Is technomorphisation a dominant mode of being and becoming of this time? Does technomorphisation reconfigure the impulses of neural transmissions in a living subject and thereby create a sort of cognitive ergonomics? The book publication which has resulted from this line of investigation and which will come out in October this year contains original essays in English and Dutch by people like Paul Virilio, Detlef Linke, Humberto Maturana, Gerburg Treusch-Dieter, Manuel De Landa, Stelarc, Mark Dery, NOX architects, Knowbotic Research, Louis Bec, and others. It explores the terrain in which art and technology are merging and dissolving. It offers both a critical analysis of this new synthesis, and a vision of what its cultural, social and aesthetic consequences might be.

[visuals: video: Stelarc (Ping Body, 1996), NOX video]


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Machinic Aesthetics

Today's social environments are fully permeated by technical apparatuses, tools and infrastructures which form complex assemblages of objects, spaces and behaviours. Our bodies are fitted with cyborgian extensions (glasses, walkman, car, elevator, pace-maker), and the way we work, rest and play is intertwined with our machinic environment. We are ourselves part of the machinic assemblages that surround us.

Machine art has, for quite some time, dealt with the technological apparatus as something that is exterior and `other' to the human body. Here, the machine is an autonomous object, or a tool for working on or representing the human body.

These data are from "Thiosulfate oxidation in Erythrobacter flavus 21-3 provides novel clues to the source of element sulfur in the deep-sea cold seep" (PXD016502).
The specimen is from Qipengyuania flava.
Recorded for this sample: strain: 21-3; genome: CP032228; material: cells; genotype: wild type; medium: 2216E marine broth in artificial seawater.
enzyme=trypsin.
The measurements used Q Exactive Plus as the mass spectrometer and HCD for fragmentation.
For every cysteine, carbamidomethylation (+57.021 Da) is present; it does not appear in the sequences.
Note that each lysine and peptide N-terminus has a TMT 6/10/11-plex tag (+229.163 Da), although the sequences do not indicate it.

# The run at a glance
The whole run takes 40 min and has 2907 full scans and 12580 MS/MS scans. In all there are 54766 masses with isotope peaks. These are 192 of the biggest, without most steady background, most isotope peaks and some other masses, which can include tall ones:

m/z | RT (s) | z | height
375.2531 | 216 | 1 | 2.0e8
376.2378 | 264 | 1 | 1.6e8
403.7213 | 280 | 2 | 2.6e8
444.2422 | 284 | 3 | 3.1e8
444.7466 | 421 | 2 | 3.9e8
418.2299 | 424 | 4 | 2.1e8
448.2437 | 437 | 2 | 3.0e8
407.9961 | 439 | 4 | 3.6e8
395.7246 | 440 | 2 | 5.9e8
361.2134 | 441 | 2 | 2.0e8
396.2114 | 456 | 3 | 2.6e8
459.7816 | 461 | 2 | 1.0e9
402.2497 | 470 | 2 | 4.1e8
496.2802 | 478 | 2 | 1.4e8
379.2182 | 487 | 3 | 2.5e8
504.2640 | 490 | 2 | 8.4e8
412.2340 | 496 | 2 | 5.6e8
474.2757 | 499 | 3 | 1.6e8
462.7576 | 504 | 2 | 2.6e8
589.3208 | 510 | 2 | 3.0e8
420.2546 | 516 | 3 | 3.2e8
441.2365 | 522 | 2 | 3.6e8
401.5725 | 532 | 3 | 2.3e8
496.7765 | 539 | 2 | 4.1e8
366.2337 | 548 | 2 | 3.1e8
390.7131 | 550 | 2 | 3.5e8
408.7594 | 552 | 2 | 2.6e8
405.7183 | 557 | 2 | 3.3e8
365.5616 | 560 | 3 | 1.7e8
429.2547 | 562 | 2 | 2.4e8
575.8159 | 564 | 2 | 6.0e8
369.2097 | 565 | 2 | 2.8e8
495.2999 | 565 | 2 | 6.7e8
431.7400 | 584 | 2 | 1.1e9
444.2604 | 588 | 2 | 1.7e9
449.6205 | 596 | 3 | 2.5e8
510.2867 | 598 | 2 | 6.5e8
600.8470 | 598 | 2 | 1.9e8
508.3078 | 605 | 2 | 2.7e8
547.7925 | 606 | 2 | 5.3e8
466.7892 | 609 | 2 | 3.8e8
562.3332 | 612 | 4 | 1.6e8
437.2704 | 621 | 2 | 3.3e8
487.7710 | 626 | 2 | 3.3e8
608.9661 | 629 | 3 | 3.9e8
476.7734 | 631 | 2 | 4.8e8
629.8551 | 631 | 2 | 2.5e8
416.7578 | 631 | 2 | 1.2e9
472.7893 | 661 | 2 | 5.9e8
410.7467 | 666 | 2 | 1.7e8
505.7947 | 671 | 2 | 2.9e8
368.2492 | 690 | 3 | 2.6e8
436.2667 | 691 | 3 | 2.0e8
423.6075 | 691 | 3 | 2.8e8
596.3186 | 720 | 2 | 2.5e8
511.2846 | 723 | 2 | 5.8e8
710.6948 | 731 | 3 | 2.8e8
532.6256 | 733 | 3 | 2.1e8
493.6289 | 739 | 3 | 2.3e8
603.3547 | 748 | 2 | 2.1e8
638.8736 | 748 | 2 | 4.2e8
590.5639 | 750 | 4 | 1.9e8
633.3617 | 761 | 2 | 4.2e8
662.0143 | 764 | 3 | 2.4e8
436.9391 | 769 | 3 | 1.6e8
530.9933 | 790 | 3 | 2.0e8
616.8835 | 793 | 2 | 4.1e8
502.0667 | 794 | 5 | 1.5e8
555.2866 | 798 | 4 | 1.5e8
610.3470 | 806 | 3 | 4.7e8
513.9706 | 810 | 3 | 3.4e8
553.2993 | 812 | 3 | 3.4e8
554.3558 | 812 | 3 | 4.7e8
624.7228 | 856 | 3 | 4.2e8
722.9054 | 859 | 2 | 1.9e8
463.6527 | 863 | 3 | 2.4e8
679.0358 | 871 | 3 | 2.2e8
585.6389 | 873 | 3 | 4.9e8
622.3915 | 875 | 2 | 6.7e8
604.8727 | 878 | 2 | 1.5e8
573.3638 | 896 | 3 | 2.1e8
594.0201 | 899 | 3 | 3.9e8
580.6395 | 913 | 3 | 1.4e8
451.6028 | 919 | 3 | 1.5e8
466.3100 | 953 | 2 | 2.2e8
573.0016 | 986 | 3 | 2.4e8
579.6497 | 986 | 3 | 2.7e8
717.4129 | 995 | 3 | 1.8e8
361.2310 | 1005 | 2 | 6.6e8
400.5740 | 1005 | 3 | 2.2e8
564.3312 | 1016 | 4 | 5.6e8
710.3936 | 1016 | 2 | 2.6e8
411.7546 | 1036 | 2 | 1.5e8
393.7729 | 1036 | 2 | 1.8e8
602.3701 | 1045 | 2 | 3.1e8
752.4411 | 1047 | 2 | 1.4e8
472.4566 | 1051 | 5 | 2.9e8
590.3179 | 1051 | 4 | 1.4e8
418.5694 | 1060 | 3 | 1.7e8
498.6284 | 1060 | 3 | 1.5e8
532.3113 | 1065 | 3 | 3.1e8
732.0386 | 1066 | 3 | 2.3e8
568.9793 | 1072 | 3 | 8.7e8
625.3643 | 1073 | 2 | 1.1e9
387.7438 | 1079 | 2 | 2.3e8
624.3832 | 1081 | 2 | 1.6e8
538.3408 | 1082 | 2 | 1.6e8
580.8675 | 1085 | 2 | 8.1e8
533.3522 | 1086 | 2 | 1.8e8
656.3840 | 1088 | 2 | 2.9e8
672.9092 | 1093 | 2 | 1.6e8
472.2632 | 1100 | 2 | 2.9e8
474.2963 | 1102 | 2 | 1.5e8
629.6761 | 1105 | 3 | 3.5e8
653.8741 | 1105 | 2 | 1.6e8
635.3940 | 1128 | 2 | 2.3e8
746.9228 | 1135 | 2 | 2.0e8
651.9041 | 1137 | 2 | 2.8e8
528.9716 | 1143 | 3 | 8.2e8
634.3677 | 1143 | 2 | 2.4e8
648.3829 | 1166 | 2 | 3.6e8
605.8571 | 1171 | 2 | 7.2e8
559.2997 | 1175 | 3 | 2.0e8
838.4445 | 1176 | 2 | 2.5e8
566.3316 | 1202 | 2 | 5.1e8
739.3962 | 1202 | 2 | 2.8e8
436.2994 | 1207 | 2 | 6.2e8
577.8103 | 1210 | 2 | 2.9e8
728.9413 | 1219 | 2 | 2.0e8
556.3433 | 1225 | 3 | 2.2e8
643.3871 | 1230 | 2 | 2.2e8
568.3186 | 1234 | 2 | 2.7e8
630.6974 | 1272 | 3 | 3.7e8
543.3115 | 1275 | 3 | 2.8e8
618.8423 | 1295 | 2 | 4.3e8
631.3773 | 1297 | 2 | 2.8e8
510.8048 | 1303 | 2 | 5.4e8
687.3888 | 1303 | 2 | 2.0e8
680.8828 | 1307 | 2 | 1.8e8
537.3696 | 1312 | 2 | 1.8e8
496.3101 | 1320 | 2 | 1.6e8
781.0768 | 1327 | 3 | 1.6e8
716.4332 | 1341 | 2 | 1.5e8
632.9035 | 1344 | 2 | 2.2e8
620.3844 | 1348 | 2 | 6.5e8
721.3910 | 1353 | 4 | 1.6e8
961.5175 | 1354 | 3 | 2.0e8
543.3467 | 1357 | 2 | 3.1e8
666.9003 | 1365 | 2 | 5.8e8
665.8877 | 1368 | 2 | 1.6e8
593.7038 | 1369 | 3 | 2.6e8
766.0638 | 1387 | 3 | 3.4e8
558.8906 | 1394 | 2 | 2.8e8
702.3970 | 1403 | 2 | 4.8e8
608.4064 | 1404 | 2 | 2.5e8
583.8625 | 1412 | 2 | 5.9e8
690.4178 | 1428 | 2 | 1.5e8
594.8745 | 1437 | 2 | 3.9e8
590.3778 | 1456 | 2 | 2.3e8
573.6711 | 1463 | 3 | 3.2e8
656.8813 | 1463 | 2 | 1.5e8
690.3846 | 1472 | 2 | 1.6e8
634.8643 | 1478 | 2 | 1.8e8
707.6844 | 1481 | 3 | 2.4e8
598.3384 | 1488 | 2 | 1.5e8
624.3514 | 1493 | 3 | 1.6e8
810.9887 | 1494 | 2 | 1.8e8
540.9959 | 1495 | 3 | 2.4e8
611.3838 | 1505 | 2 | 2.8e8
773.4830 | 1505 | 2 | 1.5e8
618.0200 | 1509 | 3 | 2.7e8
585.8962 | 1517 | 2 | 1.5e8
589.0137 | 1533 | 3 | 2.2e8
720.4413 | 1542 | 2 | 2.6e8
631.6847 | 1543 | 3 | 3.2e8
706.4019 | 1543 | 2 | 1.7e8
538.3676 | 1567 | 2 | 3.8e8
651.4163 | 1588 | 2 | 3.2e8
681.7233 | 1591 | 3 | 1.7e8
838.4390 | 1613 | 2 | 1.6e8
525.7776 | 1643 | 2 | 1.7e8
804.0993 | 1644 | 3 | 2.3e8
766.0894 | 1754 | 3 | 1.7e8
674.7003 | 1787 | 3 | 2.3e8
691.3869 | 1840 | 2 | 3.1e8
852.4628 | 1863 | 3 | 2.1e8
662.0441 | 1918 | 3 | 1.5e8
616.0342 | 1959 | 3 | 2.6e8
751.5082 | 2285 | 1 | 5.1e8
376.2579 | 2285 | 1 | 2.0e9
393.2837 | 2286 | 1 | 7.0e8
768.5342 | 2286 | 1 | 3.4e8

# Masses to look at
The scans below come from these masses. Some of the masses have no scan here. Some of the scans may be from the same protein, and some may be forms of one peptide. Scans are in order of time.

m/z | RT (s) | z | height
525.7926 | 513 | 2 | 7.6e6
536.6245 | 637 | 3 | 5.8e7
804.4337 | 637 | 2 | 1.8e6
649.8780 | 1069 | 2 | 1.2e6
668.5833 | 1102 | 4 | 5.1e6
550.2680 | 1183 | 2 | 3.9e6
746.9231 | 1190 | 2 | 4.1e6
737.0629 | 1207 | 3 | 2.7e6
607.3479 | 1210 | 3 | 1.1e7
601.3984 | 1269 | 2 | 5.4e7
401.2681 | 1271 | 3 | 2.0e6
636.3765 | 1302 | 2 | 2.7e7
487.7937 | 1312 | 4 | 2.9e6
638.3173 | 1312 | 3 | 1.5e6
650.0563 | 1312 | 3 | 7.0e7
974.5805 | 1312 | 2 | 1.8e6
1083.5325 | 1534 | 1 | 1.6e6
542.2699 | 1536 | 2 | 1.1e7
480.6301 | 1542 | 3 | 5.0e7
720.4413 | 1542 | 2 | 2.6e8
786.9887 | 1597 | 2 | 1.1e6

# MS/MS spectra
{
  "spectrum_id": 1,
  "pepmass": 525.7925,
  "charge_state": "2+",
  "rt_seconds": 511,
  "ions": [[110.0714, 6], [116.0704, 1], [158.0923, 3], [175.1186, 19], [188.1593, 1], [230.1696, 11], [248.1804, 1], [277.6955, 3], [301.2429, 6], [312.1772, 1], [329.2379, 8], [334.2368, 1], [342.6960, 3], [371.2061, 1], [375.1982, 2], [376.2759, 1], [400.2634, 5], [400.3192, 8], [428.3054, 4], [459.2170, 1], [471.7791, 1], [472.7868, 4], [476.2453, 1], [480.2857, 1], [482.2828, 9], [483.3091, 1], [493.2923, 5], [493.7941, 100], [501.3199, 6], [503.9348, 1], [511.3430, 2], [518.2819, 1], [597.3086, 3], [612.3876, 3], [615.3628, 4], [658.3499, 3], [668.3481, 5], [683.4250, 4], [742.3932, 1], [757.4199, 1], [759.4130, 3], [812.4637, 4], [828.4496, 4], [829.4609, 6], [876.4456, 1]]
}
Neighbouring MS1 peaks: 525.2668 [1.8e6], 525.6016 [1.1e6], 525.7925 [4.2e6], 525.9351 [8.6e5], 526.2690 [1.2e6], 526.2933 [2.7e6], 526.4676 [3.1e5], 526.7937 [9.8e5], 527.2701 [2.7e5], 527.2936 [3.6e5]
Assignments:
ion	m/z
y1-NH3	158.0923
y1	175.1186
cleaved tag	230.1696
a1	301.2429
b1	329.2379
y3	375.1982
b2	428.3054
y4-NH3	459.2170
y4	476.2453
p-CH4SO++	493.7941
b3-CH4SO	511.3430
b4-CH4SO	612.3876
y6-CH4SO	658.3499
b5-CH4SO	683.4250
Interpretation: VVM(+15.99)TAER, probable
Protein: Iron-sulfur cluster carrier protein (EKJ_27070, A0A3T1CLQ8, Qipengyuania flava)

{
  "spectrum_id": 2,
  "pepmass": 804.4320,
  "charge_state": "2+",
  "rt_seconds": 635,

The notion of the `machinic' relates not so much to particular technological or mechanical objects connected to or independent from the human body. `Machines' can be social bodies, industrial complexes, or psychological or cultural formations, such as the complex of desires, habits and incentives that create particular forms of collective behaviour in groups of individuals, or the aggregation of materials, instruments, human individuals, lines of communication, rules and conventions that together constitute a company or institution. These are examples for `machines' which are assemblages of heterogeneous parts, aggregations which transform forces, articulate and propel their elements, and force them into a continuous state of transformation and becoming.

As an aesthetic principle, the machinic is associated with process rather than object, with dynamics rather than finality, with instability rather than permanence, with communication rather than representation, with action and with play. The aesthetics of the machinic does not so much concern itself with the intention or result of artistic practices, but with the translations and transformations that occur within a machinic assemblage. For instance, it is not so much interested in the drawing as a representation, but in the transformative processes (cognitive, neurological, anatomical) that occur in a drawing human body and in the drawing as one of the potential result of those processes.